The Gospel according to John (16:16-20)
“A little while and you will no longer see me, and again a little while later and you will see me.” So some of his disciples said to one another, “What does this mean that he is saying to us, ‘A little while and you will not see me, and again a little while and you will see me,’ and ‘Because I am going to the Father’?” So they said, “What is this ‘little while’ [of which he speaks]? We do not know what he means.” Jesus knew that they wanted to ask him, so he said to them, “Are you discussing with one another what I said, ‘A little while and you will not see me, and again a little while and you will see me’? Amen, amen, I say to you, you will weep and mourn, while the world rejoices; you will grieve, but your grief will become joy.”
Reflection: Let’s see if you have ever done this or have seen it done. As a father of four and grandfather of six I have done it hundreds of times. This activity works best with infants and toddlers. It’s hide and seek without stepping away from each other. You simply hide your face behind your hands then spread them apart and say peek-a-boo. You can usually get a glimpse of the child, through your fingers, looking a bit bewildered then burst out in a laugh or big smile when you reveal yourself. So much joy and grace exchanged between two souls with a simple game.
In today’s gospel Jesus may be engaged in an adult version of this activity. He says they will not see him then they will. Jesus is speaking of his death, resurrection, accension, and the coming of the Holy Spirit. I grin knowing I benefit from a modern perspective. I say this because I don’t want to be too harsh on our brothers, the apostles, as they struggle with understanding what Jesus tells them. I would struggle too. Jesus knows his mission on earth is coming to its great conclusion. All his time and effort to prepare his closest followers for the shock of the brutal end but glorious result of his death and resurrection are at hand. Jesus also knows how they will be tested. His friends will suffer, fall many times, but will ultimately triumph as well.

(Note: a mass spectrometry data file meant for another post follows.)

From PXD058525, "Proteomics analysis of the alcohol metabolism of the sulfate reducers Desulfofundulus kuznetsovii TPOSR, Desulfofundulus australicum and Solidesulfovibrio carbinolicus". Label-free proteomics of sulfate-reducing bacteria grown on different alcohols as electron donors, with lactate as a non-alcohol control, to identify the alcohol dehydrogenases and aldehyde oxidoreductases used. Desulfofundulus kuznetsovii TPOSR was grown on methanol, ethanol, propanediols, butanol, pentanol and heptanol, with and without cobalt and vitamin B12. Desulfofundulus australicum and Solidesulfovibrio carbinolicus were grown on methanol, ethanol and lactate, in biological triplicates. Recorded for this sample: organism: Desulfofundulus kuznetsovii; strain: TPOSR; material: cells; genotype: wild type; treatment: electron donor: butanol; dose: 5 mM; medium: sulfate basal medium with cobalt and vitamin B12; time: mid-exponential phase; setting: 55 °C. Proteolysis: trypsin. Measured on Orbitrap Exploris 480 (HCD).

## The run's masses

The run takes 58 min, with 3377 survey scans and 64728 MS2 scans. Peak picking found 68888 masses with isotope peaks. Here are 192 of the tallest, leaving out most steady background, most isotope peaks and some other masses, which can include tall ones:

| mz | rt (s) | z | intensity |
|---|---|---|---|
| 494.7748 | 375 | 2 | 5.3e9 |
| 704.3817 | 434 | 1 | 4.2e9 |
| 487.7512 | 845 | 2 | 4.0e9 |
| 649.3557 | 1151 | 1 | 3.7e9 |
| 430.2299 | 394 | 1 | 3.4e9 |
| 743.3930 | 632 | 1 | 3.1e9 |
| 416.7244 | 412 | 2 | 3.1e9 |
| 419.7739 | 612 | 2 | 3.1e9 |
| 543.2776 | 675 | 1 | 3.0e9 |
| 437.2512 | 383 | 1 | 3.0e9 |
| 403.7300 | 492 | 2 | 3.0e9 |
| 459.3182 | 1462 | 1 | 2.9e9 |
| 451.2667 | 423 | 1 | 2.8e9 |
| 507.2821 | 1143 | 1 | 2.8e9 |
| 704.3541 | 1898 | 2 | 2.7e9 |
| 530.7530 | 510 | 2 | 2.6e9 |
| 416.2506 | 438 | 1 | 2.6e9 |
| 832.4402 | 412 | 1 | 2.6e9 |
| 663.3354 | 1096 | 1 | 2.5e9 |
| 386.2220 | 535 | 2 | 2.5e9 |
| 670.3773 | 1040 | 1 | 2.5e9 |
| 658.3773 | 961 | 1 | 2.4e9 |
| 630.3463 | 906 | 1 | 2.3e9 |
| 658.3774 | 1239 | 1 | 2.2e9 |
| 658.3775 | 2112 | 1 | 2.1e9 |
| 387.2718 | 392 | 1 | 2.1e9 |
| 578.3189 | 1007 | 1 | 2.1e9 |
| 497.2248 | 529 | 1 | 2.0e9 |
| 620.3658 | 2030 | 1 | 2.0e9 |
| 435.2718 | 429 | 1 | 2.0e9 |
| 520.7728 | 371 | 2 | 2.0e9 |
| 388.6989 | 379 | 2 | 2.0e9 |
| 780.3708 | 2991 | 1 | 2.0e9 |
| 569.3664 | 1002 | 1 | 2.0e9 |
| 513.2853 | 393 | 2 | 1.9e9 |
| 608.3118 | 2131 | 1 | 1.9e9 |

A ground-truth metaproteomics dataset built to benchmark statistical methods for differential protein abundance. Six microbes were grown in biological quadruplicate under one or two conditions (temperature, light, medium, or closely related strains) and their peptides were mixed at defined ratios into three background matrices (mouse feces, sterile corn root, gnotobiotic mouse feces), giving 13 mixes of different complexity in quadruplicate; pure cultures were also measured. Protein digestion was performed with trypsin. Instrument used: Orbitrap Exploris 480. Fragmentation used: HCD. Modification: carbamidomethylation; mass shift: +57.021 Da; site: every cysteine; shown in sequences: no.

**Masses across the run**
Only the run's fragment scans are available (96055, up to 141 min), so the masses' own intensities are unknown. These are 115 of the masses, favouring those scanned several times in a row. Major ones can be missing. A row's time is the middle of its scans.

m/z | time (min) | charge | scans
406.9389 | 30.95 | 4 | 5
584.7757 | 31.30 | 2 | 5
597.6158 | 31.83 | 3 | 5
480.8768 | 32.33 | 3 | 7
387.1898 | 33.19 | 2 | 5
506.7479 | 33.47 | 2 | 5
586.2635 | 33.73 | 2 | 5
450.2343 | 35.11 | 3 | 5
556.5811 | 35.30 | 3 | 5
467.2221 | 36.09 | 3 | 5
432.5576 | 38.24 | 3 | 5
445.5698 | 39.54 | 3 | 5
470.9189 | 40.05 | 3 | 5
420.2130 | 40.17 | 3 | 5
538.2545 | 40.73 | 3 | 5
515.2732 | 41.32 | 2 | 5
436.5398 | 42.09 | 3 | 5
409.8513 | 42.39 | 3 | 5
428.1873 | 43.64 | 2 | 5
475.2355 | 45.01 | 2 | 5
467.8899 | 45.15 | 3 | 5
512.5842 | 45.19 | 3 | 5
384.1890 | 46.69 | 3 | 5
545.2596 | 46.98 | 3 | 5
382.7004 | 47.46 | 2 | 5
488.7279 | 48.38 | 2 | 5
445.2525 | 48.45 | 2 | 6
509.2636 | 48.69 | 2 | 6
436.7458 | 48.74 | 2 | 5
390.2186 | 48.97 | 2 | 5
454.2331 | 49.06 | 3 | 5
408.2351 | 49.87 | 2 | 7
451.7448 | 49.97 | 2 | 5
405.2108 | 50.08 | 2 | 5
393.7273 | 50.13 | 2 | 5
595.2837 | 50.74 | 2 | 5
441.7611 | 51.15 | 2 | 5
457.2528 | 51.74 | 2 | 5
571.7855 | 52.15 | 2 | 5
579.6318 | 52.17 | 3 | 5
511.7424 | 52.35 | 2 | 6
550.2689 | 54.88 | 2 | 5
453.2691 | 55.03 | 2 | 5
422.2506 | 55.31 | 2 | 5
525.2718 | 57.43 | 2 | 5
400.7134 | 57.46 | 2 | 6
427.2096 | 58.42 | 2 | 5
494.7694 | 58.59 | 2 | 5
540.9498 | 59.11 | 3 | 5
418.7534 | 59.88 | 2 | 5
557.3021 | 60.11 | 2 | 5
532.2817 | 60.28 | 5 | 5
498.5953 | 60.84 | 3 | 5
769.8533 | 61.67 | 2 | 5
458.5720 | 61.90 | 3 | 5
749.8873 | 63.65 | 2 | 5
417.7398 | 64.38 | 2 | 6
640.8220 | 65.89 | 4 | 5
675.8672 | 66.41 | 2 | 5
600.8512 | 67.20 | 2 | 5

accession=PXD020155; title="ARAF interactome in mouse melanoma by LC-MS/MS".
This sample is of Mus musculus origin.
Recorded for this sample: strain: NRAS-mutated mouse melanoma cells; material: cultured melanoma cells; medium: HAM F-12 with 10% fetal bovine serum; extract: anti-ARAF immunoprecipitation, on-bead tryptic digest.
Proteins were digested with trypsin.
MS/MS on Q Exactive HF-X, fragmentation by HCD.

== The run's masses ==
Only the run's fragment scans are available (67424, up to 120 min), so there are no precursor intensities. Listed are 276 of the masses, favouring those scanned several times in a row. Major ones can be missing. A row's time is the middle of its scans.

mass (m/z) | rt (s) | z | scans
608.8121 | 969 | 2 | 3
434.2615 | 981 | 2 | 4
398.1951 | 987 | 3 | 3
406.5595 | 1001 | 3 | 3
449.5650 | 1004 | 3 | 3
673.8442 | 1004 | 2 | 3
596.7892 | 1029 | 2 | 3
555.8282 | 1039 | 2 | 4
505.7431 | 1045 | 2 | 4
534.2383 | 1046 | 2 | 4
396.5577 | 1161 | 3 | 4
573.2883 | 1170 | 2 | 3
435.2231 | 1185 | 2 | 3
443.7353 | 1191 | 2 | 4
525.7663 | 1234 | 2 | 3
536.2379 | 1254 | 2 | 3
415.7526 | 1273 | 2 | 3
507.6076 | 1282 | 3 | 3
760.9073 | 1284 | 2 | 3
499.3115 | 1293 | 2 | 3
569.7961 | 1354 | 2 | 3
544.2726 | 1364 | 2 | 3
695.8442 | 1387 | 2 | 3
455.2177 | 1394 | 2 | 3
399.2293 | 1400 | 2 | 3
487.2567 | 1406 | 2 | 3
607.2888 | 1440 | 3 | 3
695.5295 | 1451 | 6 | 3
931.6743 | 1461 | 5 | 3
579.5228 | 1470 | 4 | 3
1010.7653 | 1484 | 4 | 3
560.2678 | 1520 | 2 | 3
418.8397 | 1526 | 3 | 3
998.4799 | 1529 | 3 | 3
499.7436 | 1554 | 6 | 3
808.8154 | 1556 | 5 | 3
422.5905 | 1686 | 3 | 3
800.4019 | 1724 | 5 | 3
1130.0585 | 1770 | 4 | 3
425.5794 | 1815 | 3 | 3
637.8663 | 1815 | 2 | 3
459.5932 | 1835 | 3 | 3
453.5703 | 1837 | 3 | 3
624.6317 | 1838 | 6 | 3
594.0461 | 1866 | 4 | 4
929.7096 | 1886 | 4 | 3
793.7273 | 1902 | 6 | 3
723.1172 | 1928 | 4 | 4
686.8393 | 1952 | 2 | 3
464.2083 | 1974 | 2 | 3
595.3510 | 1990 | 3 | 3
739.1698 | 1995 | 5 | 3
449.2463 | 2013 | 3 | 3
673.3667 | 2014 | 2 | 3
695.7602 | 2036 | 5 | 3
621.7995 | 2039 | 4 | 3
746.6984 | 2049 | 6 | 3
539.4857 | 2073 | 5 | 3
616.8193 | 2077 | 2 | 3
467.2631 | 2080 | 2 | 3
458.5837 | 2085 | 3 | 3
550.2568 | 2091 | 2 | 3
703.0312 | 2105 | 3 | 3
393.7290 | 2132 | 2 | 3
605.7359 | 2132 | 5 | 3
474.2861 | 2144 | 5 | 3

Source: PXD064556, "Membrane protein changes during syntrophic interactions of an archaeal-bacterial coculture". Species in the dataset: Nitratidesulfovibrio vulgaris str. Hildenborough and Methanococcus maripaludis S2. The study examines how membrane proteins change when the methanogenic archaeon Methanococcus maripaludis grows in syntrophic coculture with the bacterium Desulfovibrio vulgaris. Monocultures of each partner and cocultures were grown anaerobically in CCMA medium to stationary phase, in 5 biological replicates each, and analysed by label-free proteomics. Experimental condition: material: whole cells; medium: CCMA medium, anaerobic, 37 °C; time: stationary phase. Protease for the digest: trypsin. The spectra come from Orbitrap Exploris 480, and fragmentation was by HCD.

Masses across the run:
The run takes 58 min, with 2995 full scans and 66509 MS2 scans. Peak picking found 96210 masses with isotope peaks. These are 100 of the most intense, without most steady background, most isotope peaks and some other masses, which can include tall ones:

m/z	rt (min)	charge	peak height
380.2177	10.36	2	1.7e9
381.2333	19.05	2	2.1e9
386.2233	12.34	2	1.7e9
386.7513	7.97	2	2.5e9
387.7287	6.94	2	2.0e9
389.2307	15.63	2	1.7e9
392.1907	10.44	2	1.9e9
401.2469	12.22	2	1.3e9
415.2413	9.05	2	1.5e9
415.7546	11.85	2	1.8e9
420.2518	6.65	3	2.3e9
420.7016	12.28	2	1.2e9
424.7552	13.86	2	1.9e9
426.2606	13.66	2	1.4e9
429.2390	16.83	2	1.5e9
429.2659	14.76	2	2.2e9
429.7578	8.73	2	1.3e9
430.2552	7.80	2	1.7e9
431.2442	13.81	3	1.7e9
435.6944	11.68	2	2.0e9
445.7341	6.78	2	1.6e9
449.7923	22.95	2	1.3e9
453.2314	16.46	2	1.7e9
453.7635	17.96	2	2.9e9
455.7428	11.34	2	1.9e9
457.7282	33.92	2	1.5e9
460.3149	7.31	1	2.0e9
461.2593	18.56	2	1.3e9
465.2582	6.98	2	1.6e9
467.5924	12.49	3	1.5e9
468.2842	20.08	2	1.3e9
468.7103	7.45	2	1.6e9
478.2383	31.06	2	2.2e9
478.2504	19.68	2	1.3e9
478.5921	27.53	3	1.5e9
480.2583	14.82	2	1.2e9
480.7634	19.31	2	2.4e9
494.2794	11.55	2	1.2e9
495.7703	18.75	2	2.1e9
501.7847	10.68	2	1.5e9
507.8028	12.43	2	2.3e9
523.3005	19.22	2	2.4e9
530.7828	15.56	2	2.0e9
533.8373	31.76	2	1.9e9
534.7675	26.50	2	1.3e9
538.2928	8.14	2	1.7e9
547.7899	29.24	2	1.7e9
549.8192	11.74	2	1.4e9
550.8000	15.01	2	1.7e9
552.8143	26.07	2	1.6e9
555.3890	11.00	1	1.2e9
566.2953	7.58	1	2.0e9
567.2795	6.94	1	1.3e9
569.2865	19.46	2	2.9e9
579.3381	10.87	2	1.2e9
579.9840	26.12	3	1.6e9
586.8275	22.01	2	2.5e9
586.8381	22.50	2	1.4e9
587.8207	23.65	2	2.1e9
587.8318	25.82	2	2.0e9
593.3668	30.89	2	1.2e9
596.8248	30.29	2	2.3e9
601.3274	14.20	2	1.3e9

Let’s you and I hold on to the words at the end of today’s gospel, “but your grief will become joy.” We are often separated from the grace of God through our own repeated falls. Yet unlike the game of peek-a-boo I talked about earlier, we are the ones who cover our faces and block the loving, merciful gaze of Jesus. A sincere and repentant heart prompts us to remove our hands from in front of us so we can see the tender smile that reminds us we are beloved children of Our Father. Our suffering becomes joy knowing how much we are loved.
Action of the day: Pray an Our Father today and imagine our Lord stading in front of you. Think about the many times throught the day when you missed seeing him for whatever reason. But also spend time thinking about when you did. May this game of peek-a-boo we play all day lead us to the beautiful reality of how much God loves us!